President Lahoud's letter does not argue against the
Tribunal; rather he argues against Prime Minister Siniora's
request for Council action to establish the Tribunal.
President Lahoud has indicated on many occasions that he
supports the Tribunal; in fact, the full Lebanese Cabinet,
with President Lahoud presiding, authorized Lebanese judges
to negotiate the Tribunal Agreement and Statute with the
Secretariat. Despite this history of support, President
Lahoud refused to sign the Tribunal Agreement following
approval by the Cabinet.
12. (SBU) WHAT IS THE LEGAL BASIS FOR 'BRINGING AN
AGREEMENT INTO FORCE'? CAN THE UNSC NOW RATIFY AGREEMENTS
FOR COUNTRIES THAT HAVE FAILED TO DO SO THEMSELVES? (Note:
Posts are encouraged to deflect this question and
rely on the political arguments found elsewhere in this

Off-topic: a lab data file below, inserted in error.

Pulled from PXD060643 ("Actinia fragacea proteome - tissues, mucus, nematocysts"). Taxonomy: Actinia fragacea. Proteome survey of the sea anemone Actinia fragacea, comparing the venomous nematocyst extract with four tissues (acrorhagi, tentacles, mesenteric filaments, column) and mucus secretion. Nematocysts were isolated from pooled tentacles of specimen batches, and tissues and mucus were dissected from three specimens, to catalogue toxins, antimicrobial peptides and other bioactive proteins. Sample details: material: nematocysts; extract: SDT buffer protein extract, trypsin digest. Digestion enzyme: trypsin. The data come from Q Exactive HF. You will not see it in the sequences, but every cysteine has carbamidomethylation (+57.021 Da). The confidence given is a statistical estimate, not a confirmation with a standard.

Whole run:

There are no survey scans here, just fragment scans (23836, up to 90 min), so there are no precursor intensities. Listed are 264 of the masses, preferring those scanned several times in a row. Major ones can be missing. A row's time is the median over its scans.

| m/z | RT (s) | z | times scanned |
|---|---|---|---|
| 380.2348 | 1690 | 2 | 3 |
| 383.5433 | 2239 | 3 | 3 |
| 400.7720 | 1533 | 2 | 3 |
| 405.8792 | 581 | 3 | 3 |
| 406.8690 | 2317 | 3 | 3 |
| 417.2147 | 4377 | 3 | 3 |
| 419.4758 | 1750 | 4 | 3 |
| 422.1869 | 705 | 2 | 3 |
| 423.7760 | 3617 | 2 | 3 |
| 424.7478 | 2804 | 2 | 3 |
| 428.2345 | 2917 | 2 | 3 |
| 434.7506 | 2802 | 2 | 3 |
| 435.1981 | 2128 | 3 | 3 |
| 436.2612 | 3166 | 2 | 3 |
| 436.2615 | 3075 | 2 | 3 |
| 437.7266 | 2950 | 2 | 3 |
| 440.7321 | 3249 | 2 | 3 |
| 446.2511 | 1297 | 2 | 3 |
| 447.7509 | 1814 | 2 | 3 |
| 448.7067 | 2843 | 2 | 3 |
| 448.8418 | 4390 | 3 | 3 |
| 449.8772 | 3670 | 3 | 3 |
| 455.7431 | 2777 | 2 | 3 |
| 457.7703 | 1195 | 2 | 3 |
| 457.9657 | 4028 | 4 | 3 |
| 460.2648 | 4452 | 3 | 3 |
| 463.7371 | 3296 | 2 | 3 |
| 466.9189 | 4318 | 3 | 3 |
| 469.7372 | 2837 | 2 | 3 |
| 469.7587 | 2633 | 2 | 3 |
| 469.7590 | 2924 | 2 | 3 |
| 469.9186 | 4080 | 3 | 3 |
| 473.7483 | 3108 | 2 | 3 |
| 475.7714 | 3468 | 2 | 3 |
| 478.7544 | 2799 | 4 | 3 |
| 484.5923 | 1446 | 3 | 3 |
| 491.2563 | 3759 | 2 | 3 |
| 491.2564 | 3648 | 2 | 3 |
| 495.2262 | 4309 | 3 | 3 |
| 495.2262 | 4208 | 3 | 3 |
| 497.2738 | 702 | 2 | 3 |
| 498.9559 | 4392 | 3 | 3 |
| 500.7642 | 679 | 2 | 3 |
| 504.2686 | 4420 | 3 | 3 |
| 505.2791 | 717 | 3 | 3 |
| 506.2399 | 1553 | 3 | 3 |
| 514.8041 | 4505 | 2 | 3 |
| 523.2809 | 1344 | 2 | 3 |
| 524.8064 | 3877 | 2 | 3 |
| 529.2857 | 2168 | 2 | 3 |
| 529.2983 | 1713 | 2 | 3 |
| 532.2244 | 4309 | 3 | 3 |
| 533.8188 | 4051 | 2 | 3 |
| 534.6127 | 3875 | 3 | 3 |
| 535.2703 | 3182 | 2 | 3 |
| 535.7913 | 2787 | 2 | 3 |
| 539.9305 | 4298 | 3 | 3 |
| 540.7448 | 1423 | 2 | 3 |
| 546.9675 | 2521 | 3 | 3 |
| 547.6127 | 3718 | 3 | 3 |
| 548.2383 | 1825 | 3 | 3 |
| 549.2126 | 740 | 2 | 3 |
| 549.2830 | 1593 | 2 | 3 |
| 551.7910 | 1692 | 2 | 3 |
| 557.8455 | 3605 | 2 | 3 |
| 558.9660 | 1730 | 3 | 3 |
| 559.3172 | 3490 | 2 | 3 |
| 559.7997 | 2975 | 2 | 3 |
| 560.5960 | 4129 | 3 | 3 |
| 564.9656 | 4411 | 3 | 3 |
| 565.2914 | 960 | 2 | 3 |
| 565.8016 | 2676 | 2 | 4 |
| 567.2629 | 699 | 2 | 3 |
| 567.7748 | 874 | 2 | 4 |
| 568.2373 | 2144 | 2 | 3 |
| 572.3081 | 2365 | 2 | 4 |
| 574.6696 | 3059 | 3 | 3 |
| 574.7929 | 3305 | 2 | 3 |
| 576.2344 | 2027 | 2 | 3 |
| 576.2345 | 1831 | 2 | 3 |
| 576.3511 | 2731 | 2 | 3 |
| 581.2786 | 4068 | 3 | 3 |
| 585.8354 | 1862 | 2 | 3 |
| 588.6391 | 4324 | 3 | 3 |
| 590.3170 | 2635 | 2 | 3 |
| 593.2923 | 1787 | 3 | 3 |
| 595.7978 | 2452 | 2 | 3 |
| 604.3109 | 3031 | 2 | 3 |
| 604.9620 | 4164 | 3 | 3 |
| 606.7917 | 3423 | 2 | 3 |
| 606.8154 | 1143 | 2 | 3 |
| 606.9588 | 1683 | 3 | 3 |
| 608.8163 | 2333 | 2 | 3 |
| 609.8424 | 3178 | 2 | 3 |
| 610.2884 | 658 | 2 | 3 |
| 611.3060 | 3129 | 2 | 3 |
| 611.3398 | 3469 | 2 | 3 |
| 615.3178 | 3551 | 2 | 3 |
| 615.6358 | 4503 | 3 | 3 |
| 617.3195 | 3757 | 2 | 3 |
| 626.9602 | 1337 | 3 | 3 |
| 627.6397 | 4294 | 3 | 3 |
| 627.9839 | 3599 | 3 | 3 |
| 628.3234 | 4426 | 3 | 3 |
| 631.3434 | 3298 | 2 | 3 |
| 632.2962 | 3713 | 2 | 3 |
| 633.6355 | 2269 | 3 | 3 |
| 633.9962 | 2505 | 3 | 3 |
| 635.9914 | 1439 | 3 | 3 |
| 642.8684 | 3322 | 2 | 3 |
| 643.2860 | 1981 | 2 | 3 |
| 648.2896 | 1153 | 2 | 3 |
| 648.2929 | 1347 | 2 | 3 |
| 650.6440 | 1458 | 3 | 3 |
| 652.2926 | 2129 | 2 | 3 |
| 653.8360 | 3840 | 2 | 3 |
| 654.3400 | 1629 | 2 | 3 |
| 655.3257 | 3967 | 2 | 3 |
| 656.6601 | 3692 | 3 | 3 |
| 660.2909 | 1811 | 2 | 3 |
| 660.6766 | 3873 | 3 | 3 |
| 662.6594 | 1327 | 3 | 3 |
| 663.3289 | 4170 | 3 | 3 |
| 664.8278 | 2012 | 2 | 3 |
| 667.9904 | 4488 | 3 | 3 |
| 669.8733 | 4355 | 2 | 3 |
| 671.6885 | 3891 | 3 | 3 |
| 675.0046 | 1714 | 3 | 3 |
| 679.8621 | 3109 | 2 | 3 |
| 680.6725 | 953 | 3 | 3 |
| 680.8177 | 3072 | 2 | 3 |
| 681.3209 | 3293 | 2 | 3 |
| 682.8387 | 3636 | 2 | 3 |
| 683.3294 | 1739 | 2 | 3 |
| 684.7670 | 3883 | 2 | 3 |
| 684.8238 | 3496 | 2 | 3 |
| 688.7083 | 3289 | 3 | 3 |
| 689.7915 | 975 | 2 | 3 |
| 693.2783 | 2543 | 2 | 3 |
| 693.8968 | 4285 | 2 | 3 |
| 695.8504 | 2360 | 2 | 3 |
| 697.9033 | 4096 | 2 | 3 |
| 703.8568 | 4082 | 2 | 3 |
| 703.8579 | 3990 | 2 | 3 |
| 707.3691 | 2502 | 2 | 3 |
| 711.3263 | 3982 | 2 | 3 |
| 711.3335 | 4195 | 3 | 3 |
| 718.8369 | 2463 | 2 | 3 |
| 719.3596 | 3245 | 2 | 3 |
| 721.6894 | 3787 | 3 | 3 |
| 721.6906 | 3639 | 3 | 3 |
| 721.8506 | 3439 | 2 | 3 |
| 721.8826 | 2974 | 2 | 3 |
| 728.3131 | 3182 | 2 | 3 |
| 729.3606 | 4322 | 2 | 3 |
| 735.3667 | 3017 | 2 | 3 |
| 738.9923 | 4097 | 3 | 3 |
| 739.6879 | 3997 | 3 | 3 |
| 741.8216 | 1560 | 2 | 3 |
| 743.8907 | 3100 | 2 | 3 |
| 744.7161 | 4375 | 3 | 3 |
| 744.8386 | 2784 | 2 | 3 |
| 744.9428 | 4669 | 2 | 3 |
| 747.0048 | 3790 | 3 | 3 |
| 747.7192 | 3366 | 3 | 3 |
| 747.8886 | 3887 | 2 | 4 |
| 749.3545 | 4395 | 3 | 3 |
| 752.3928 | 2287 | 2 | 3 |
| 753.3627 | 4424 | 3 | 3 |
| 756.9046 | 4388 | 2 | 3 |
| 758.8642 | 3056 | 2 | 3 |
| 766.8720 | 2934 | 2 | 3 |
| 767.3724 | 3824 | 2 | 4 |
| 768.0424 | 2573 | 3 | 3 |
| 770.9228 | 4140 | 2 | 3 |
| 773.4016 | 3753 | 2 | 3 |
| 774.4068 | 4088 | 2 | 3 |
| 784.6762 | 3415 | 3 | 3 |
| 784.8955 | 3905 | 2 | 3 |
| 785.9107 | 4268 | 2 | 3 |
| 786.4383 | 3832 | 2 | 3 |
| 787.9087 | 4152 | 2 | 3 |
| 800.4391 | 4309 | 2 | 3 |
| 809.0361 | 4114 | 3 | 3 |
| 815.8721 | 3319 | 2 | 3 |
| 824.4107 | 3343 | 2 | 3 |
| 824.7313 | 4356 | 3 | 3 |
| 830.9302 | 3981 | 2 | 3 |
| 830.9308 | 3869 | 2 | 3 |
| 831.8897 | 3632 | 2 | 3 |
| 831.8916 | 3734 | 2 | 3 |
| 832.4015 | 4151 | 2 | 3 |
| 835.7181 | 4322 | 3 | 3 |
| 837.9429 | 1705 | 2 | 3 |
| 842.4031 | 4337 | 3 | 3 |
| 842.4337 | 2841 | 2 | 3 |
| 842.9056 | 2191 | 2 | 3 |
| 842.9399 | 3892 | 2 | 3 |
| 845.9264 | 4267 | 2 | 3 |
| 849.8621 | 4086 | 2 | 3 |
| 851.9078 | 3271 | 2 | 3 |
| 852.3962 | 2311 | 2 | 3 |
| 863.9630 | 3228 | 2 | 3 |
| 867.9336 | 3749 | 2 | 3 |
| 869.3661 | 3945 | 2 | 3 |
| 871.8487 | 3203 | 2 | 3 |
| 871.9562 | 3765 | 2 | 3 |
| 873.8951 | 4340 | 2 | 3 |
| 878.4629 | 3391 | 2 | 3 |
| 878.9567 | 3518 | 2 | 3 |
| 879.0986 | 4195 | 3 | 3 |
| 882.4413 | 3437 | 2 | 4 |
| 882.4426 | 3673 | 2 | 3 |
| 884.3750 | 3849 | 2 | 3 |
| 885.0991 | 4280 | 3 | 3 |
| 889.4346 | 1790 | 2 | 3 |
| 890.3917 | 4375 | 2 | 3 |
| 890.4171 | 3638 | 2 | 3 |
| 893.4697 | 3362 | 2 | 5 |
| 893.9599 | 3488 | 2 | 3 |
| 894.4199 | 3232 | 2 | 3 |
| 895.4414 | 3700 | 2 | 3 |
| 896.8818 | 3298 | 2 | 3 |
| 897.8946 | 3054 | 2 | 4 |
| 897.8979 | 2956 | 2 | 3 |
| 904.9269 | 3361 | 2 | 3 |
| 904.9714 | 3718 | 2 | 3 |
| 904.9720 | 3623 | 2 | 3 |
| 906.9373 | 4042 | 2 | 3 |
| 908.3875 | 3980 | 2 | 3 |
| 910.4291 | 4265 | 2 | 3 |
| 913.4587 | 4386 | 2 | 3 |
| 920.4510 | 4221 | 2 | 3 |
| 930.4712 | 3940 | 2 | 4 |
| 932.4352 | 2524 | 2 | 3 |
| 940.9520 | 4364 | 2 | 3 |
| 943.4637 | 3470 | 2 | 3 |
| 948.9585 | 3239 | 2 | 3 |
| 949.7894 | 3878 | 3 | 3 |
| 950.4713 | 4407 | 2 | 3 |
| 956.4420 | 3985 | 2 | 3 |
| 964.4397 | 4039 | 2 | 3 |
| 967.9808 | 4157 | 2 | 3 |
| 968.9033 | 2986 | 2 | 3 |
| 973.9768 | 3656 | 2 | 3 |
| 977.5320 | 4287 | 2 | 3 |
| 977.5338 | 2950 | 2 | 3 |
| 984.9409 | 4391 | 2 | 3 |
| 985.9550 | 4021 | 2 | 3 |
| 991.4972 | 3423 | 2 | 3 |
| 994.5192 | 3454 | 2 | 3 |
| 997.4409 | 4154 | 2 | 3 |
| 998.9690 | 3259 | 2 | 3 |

cable. However, if necessary, posts can draw from the
following points. End note.)
-- We understand your concerns about having the UN Security
Council decide that a state shall be a party to
an international agreement to which it has formally decided
not to become a party. But there is an important
distinction between the Security Council taking action that
would impose obligations on a state, on the one hand,
and the UNSC taking action that would require a state to
become a party to a particular treaty, on the other hand.
-- There are in fact numerous examples of the former in
Council practice. For instance:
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-- In UNSC resolution 1593, the Security Council decided that
the Government of Sudan "shall fully cooperate with and
provide any necessary assistance" to the ICC, even though
Sudan was not a party to the Rome Statute creating the ICC.
Thus, the Council imposed these substantive obligations that
a party would have under the Rome Statute, even though Sudan
was not a party and had not consented to the Rome Statute.